Letting the spore settle: what is seaweed?

Seaweed has started to feature a fair bit in discussions about new super-foods, as diversifying our palate, as seasoning, as food for free or just bringing back something that was once a feature of many a coastal inhabitants diet. Let us face it, this is exactly what Slate Islands Seaweed is about, look it is in the name! Sea Veg would have possibly carried fewer connotations of something olive-brown covering the rocks and clinging to us as we go for a swim in the sea but even then this would not do justice to this incredibly diverse group of macro-algae. For what we group together as seaweed are far more diverse by nature than our common edible terrestrial plants.

So, what are seaweeds?

This is a good question, one that is in some ways simple to answer as well as quite hard to get across. Seaweeds do not fall nicely as a single group, as in, they are not in evolutionary terms or phylogenetically similar. They are a heterogeneous or polyphyletic. In fact they are not even all considered plants. Yes they are all photosynthetic (i.e. use the sun as a primary source of energy) organisms and broadly all eukaryotic (i.e. not bacteria) but that is about as far as it goes. Ok so generally they kind of look similar, the, whatever they should be called, do all consist of a holdfast (can resemble a root system, merely the anchor of the organism to the substrat), a stipe (looks like a stem, but is not hollow and does not have a phloem and xylem system) and a thallus (stop being rude, it is the highly characteristic blade or leaf like structure).  Classically they were broadly grouped by their visible pigment as red, green and brown macro-algae (water living plant, as it were), or rhodophyta, chlorophyta and phaeophyta. This difference kind of still holds true, each group produces very different pigments used in photosynthesis, different storage and protective (against predation and dessication) compounds as well as have very distinct life cycles. Cell structure and even cellular connections differ markedly between the groups. All this has lead to determining the red and green (rhodophycae and chlorophycae) belong in the plant kingdom where as the brown (phaeophycae) belong in the Kingdom of Chromista, which include some fungi, water moulds and the phytoplankton group of diatoms.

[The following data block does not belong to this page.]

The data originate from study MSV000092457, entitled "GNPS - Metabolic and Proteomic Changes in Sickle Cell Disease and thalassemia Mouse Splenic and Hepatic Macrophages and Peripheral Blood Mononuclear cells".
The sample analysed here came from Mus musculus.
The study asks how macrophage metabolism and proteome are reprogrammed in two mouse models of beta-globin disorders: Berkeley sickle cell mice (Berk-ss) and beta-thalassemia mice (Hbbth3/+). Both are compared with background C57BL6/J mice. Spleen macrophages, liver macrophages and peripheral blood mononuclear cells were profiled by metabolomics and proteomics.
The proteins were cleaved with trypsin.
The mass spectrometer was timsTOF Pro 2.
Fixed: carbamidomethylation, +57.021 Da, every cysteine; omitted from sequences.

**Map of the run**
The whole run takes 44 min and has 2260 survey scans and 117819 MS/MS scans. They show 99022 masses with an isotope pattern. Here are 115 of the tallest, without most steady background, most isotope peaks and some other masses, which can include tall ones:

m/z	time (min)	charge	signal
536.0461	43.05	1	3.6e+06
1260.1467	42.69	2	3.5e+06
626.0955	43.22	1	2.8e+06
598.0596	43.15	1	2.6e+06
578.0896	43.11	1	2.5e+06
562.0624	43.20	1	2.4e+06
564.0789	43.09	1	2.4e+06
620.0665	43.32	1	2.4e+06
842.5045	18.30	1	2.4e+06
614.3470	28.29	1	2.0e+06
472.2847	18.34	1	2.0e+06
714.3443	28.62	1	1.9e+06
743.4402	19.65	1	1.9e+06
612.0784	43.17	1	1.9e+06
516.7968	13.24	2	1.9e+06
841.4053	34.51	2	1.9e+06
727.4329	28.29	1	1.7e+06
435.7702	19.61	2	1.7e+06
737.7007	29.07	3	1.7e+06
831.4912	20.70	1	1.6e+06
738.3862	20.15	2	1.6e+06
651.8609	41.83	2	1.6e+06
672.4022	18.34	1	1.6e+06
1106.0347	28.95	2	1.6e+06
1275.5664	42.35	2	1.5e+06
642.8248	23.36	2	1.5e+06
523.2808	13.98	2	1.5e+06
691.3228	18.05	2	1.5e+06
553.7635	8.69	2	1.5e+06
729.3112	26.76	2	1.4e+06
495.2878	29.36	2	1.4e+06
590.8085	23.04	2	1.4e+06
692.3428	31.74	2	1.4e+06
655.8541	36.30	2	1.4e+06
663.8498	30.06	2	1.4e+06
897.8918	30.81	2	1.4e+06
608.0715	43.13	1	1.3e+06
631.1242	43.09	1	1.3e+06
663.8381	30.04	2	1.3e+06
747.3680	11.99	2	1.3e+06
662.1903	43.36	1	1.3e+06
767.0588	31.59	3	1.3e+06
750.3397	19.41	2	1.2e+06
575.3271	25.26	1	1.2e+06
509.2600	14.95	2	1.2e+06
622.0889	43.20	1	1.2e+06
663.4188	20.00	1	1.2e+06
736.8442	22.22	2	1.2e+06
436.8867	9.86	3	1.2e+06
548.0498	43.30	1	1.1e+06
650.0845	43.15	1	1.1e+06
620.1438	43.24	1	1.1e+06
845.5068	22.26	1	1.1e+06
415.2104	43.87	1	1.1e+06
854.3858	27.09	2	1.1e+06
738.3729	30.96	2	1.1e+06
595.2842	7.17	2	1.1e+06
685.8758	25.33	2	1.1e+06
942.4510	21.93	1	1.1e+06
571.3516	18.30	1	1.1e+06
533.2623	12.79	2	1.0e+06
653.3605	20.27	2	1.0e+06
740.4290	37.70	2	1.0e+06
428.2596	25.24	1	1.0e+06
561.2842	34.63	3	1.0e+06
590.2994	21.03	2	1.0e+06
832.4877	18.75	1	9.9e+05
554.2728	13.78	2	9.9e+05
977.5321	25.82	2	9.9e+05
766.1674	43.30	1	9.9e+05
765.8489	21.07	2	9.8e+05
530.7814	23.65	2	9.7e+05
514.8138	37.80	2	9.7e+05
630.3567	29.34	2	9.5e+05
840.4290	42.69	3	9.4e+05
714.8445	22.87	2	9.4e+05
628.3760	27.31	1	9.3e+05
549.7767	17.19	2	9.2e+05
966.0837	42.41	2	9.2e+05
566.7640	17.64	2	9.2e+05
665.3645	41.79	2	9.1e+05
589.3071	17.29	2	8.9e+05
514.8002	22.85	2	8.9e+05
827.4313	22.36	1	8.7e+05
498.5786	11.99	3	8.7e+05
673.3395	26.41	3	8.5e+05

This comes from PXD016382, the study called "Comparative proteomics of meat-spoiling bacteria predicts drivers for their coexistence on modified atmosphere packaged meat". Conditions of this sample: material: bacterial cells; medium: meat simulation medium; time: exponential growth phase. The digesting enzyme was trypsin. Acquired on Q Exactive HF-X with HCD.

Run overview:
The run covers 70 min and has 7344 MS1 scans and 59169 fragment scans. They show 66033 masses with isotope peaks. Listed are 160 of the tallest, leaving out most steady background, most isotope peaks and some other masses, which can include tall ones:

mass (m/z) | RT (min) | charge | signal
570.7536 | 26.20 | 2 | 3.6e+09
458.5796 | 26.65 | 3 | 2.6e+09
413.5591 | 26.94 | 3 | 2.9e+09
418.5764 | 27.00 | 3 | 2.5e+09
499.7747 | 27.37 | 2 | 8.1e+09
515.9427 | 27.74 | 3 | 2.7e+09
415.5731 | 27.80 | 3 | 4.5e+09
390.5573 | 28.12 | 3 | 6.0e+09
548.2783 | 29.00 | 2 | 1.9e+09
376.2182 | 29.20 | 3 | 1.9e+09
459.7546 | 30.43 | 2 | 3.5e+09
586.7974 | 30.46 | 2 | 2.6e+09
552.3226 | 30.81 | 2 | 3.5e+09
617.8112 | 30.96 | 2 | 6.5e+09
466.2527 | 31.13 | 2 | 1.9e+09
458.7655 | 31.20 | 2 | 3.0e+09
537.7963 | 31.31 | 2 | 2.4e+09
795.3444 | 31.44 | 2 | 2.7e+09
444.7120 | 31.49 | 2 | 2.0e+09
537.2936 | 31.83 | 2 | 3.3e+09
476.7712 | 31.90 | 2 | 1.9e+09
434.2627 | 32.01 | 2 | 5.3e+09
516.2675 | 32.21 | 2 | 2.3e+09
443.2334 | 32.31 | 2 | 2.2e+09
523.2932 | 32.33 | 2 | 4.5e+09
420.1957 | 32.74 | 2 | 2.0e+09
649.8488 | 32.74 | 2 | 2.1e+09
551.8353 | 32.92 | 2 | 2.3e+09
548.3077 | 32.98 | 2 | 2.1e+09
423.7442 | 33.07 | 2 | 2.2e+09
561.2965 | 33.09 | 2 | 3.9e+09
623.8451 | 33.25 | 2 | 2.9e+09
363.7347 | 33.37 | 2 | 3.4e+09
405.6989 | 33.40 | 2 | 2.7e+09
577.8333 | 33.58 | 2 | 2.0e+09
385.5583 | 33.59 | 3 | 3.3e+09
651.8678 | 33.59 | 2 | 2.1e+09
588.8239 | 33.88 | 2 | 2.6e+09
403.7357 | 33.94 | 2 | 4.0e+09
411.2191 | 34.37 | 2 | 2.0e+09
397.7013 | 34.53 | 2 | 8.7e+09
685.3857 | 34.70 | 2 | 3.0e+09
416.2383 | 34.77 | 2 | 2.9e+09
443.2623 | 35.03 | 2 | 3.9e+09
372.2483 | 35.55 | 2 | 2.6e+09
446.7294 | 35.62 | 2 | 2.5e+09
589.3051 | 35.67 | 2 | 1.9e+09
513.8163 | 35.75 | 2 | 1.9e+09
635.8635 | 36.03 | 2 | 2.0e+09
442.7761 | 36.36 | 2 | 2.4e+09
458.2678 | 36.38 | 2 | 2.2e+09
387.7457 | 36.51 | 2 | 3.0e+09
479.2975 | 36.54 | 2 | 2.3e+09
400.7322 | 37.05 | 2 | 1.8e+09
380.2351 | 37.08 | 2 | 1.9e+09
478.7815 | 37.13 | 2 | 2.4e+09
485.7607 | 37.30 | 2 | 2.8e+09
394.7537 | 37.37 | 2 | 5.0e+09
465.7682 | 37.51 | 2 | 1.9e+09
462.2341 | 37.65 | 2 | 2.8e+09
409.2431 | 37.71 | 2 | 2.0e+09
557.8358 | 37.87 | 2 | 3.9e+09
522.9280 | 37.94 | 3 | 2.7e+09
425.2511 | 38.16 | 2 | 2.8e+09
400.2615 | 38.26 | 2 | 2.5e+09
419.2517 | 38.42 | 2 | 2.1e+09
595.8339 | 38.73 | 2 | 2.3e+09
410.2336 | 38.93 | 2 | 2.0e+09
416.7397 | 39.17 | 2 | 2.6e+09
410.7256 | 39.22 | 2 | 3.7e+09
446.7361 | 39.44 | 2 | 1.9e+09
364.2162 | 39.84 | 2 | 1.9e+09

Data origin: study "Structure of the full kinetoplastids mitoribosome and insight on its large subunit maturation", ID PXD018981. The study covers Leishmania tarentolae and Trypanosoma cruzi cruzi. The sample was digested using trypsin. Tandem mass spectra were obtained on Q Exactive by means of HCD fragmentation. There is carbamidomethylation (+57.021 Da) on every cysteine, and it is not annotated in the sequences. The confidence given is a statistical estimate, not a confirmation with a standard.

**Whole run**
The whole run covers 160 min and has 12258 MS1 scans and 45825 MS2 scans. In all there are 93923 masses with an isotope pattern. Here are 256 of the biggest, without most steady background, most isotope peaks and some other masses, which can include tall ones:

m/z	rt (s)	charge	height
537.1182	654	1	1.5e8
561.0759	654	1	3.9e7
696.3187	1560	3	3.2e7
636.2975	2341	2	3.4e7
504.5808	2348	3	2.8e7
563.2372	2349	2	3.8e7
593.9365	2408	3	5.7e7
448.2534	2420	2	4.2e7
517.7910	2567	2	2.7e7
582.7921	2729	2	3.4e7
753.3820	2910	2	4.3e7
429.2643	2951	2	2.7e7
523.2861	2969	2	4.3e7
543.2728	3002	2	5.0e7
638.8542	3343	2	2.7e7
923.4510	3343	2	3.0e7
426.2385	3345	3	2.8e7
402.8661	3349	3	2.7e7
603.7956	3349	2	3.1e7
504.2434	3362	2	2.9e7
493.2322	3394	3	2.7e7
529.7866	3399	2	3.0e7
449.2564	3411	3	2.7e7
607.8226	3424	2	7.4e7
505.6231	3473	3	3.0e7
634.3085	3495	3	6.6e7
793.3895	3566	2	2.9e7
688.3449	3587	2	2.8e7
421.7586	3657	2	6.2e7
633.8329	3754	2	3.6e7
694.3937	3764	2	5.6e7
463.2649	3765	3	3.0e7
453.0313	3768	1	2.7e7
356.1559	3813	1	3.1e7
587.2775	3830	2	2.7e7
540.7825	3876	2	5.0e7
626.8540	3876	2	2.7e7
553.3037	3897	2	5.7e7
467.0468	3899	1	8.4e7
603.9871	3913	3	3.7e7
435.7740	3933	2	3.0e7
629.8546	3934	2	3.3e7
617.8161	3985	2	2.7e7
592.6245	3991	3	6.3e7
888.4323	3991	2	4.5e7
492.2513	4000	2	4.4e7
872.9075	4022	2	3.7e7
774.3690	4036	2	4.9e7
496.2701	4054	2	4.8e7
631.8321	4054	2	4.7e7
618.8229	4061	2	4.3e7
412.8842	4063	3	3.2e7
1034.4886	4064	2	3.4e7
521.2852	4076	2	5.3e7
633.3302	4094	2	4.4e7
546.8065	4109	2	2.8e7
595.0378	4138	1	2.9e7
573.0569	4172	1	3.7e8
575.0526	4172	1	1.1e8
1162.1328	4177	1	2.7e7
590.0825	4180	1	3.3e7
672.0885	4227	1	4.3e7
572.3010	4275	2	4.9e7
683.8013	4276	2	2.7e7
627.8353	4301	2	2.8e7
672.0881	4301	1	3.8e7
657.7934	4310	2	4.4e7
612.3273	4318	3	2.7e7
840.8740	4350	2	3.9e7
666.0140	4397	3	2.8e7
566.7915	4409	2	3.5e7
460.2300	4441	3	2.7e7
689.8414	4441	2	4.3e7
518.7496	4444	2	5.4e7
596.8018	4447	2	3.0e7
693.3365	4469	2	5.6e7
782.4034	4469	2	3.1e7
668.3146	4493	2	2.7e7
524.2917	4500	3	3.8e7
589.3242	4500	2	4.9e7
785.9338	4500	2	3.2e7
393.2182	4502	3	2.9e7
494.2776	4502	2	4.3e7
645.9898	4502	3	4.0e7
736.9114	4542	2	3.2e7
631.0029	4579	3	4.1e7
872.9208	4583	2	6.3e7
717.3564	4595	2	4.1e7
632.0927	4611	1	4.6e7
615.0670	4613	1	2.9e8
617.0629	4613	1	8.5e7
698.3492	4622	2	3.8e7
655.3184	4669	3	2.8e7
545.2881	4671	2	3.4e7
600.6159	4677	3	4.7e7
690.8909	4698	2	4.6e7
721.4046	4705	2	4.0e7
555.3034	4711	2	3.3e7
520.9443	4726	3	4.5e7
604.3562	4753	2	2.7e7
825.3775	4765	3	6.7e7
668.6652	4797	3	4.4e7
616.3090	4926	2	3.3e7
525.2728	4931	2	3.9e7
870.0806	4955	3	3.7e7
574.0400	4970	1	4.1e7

Or to put it another way, this makes brown seaweeds as different from red and green seaweeds as animals are from red and green seaweeds. Yeah, they are that similar.

So classification wise, red seaweeds are Kingdom Plantae, Phylum Rhodophycae; green seaweeds are Kingdom Plantae, Phylum Chlorophycae and brown seaweeds are Kingdom Chromista, Phylum Ochrophyta, class Phaeophycae.

What does this mean?

Well in a way it makes my job a bit more interesting and possibly the company name redundant (oops). It means I look at that seashore in a whole new light. But what it means is that these organisms only superficially interact with their environment in the same way. It means that each group will have very different compounds (secondary metabolites as they should strictly be called) for say coping with oxidative stress from being left out in the sun, for dealing with UV radiation for even just undergoing photosynthesis. It kind of means we may need to look at the browns in a different light, maybe as sea mushrooms or something. It does mean we need to stop clumping them in altogether and start re-evaluating how we use them, what role they play in the inter-tidal and shallow sub-littoral marine system, which species we should focus on, open up the EU table to more than 22 recognised edible species (that is probably later on).

Maybe to start with, we really should stop calling them all seaweed.  Or maybe restrict that to one group, the greens maybe? The reds become sea beets or sea carrots (they do have a fair number of carotenoids)? The browns can stay as sea shrooms.

I am now digressing and speculating. What I think it means is we do need to diversify our use, in the same way we have a diverse use of different terrestrial plants, mushrooms and other fungi. We need to diversify our tastes, so that if someone says “I don’t like seaweed” we can say “OK which one? Have you tried this?”. After all, I don’t like peas much but doesn’t stop me loving broccoli.   Though this does beg the question: does eating sea spaghetti count as one of my 5-a day if it isn’t a plant?